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You might think road running and trail running are pretty much the same, but Kilian Jornet of NNormal Shoes says that there are some important distinctions between them that you should be prepared for. And if anyone knows it’s Kilian, who’s won more trail and mountain running races and set more records than anyone! 

Kilian recommends these steps for proper preparation for long distance trail running. 

1. Research the trail 

Research the trail that you are going to be on in as much detail as possible, including how long you expect to be on it. Once you know the distance, you can begin to plan out how much food and water you’ll need. 

2. Pace yourself before you begin 

Take things slow before you even get on the trail. You should be limiting your caffeine intake, getting plenty of rest, and eating well.  

3. Wear the right shoes 

No matter what trail you are preparing for, you need to make sure your shoes are up to it too. The wrong running shoes or hiking boots can ruin your experience. They can cause blisters and other foot issues, and shoes without enough stability and traction can cause injury. NNormal Tomir and NNormal Kjerag shoes we have at Outside Sports are great options – and are super durable to stand up to rough terrain and sharp rocks. 

4. Bring the right gear 

Because long distance trail running can take you far from home and shelter, you need to be well prepared with the right gear. You’ll need water bottles and food. A running vest or hydration backpack like those we have at Outside Sports is a great idea because it makes it easy and convenient to carry food and drink without cramping your style.  A light rain/wind jacket is also smart to take along, because New Zealand. 

5. Don’t forget to eat and drink 

Practice eating and drinking while running. Your requirement for water depends on the conditions, but it’s easy to drink too little. Set the timer on your watch to remind you to take a sip every 10 minutes. You should also take plenty of food and keep eating it. You don’t want to try to ration your food if you don’t have to. There’s more detail on this aspect of trail running lower down the page.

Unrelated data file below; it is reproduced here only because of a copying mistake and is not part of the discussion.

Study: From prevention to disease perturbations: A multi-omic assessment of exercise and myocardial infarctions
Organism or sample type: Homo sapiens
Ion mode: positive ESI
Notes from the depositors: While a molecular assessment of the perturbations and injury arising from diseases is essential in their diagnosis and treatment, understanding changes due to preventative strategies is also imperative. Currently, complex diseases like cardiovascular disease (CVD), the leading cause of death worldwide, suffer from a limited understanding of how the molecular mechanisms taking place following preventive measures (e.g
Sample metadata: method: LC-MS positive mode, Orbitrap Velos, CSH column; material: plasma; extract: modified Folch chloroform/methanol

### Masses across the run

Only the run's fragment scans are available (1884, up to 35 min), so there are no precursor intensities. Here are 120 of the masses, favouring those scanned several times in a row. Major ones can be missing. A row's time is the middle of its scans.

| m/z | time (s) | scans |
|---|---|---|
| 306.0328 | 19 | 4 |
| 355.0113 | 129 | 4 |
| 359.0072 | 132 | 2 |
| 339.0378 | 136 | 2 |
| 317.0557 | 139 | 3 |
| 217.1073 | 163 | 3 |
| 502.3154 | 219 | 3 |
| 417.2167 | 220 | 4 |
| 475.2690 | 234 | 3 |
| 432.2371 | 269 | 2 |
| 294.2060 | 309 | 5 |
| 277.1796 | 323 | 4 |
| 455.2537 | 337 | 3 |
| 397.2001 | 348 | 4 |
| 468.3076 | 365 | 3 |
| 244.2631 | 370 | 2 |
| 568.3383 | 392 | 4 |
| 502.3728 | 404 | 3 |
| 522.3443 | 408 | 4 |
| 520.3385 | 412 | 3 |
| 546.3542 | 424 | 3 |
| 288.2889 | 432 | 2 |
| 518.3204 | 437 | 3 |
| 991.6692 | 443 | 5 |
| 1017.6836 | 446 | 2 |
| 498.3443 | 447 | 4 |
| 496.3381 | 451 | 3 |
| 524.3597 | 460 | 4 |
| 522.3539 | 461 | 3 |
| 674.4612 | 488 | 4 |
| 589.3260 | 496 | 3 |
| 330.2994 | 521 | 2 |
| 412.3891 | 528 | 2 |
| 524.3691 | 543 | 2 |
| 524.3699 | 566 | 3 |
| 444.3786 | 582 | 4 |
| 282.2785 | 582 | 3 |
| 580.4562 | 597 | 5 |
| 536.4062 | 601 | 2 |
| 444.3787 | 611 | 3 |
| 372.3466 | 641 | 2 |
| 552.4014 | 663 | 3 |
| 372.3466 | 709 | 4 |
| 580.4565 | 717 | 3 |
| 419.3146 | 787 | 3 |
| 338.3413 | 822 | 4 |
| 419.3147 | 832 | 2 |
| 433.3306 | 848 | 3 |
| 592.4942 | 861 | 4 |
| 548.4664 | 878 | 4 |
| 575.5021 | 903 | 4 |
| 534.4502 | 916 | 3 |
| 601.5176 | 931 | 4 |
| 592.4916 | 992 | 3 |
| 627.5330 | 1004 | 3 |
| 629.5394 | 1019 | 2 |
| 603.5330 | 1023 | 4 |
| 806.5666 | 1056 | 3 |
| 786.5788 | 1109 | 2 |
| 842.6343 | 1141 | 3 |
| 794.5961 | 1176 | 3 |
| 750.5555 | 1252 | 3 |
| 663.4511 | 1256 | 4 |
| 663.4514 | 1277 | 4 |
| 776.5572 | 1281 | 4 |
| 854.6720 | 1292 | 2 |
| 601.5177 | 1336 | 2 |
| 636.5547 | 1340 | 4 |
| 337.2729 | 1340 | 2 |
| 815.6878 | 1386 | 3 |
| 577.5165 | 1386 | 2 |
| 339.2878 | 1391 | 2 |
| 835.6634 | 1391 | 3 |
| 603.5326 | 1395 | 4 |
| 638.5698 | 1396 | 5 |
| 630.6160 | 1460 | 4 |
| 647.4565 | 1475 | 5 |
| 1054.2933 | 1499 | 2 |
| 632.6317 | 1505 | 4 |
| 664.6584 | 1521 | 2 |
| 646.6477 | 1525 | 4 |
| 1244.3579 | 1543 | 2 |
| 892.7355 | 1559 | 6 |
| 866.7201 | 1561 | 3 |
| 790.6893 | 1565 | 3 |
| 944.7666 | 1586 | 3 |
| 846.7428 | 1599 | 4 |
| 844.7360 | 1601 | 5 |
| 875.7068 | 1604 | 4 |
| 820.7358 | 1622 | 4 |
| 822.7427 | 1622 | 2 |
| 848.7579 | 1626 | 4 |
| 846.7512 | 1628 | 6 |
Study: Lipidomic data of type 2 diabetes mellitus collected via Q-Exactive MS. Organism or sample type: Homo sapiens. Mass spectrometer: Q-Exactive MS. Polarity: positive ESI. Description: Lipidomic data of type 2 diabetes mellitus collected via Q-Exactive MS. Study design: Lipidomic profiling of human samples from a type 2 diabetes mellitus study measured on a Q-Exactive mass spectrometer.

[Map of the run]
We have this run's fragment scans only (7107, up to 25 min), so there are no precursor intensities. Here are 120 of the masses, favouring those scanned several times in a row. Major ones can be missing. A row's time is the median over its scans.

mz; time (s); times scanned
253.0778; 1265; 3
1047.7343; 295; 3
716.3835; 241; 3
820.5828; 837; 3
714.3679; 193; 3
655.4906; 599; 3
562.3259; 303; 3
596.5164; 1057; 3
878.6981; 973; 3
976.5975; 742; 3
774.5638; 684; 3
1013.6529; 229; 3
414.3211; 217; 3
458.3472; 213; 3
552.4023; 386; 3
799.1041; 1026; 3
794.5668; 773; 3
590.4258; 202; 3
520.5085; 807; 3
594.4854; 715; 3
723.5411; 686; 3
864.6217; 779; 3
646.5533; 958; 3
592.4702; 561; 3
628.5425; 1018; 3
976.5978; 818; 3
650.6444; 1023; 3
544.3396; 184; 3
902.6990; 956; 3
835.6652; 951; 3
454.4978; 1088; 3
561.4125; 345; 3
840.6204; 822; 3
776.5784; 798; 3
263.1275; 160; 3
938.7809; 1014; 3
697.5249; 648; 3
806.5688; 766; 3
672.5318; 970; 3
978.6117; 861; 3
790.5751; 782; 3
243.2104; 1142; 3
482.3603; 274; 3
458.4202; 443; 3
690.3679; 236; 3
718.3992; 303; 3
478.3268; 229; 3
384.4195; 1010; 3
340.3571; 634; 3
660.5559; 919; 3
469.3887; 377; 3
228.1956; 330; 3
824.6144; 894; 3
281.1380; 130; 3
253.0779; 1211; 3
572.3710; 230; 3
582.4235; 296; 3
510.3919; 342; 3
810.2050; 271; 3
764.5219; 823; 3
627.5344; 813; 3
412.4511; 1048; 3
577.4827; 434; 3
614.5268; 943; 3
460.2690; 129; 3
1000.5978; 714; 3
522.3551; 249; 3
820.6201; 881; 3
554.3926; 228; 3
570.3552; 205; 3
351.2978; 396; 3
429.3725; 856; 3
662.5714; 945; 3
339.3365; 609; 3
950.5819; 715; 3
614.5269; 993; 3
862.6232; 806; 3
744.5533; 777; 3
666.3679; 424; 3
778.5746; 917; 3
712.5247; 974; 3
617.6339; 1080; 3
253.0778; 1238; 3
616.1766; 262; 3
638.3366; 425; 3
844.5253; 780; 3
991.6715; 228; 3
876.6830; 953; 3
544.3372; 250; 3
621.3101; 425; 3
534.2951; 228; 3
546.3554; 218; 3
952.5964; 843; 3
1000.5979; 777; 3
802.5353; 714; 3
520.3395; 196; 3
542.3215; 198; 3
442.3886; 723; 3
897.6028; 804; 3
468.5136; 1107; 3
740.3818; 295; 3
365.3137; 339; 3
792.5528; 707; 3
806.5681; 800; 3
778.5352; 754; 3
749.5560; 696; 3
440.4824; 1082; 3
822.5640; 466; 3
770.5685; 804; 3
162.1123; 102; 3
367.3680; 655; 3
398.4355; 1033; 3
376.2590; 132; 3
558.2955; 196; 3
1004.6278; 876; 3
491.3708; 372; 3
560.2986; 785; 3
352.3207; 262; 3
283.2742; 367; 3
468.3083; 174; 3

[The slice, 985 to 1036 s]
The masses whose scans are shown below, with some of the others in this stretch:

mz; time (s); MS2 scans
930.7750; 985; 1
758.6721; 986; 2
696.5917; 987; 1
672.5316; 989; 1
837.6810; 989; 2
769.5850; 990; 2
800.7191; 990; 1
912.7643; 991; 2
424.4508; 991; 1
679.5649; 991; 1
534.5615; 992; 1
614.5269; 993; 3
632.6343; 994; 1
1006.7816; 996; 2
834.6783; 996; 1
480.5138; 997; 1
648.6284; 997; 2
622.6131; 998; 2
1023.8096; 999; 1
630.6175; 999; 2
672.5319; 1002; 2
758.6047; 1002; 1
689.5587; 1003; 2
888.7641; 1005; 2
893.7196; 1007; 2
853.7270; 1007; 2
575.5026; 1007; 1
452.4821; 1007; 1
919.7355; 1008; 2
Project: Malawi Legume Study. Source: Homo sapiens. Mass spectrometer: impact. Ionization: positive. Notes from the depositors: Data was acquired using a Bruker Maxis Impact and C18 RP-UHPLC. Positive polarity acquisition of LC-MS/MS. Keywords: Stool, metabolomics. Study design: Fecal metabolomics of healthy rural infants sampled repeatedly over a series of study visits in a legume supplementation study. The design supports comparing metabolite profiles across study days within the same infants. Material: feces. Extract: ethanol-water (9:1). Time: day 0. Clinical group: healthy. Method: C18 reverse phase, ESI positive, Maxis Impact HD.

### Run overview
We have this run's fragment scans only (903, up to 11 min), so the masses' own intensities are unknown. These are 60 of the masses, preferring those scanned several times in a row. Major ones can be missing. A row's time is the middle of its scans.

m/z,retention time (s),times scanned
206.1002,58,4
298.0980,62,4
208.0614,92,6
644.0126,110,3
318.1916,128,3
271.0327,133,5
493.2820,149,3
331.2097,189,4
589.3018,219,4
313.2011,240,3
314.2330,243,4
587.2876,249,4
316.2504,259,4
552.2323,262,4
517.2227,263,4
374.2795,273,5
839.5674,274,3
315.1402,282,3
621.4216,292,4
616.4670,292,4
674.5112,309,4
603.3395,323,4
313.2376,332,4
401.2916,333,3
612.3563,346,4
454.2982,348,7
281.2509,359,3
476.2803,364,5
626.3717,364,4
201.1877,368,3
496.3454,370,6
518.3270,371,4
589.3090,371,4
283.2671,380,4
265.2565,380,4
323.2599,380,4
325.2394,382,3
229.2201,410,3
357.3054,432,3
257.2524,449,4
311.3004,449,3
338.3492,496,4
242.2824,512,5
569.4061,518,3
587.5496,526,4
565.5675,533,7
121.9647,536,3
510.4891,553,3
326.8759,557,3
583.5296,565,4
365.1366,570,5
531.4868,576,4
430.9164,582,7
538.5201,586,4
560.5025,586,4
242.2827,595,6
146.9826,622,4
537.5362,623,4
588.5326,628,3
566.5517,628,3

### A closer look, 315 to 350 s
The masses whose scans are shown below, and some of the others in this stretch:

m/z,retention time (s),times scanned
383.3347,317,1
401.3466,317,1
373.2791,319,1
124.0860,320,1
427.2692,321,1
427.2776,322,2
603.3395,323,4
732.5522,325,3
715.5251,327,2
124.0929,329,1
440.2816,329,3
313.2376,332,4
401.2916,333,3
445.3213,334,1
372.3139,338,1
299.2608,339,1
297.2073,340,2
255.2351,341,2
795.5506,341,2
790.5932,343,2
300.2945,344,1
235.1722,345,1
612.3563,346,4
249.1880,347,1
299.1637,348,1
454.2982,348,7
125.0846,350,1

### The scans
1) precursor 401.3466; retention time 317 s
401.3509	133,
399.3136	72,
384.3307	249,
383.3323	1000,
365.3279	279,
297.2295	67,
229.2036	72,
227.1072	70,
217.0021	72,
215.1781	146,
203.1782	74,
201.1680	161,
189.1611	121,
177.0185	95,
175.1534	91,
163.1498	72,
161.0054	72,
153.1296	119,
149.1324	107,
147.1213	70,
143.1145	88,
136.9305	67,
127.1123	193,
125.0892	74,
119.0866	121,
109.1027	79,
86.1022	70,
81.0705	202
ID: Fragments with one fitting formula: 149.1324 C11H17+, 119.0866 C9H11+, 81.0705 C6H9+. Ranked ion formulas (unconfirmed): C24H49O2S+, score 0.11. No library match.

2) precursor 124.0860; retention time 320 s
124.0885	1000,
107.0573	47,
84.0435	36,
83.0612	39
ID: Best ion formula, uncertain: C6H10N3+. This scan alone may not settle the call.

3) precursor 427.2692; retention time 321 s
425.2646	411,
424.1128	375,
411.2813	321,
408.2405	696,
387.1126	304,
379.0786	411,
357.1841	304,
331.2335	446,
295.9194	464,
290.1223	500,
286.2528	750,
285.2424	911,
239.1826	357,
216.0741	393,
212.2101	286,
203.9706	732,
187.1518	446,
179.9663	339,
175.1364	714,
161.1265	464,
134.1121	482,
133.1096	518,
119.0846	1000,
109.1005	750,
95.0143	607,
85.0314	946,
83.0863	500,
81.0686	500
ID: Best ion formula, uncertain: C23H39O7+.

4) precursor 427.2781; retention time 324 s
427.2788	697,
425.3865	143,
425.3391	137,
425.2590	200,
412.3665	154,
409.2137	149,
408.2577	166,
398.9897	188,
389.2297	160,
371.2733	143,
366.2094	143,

6. Check the weather forecast 

New Zealand weather can change incredibly quickly and it takes a lot of unprepared people by surprise. It can get very wet and cold, or hot and dry very fast! So check the weather forecast starting from few days before you set out. Remember New Zealand weather forecasts can only ever be relied on three days in advance! 


1. Cardio 

One of the most obvious things you’ll need to do if you want to train for trail running is to build up your cardio. Cardio cross-training exercises where you sustain elevated pulse rates for a long duration build endurance and strength, helping you to go further in trail runs. Cardio includes road running, biking, and swimming  

2. Strength 

Building strength in your legs and core is also important. Bodyweight workouts such as push-ups, planks, and sit-ups can help you increase the strength in your lower body. You might also want to hit the gym for specific weight training for your legs and core. 

3. Agility  

Trail running requires a lot more agility than road or track running. Rock dancing takes fancy foot and sure footedness. You can practice your footwork by doing rugby, soccer or basketball drills. 

Nutrition and hydration 

When you are out adventuring and hiking, it can be easy to forget about nutrition. After all, there are so many other things to think about, from getting your gear ready in the morning to checking that you have everything with you before you leave the house. Drink and stay well hydrated the days before a run. Also be careful not to overdo it and cause overhydration, listen to your body and drink in small amounts. If you start a race properly hydrated you should not need to drink until the first hour of the race. 

The best way to carry water is with a hydration backpack with a bladder or water bottles in a running vest. And you can carry both water and isotonic drinks.

Safe trail running tips 

You can’t run trails in the same way you run on the road. Trail running requires a different set of techniques and skills to keep you from falling or twisting an ankle. It also calls for a different attitude— one that is more cautious, observant, and patient than your typical road race. Tricky terrain, awkward footing, and unexpected drops demand your full attention when trail running—especially if you don’t want to end up with scrapes and bruises in unexpected places. 


Trail running requires a different set of skills to road running. Remember to go slow and steady, be flexible, take time to enjoy the trail around you, and use the right gear. 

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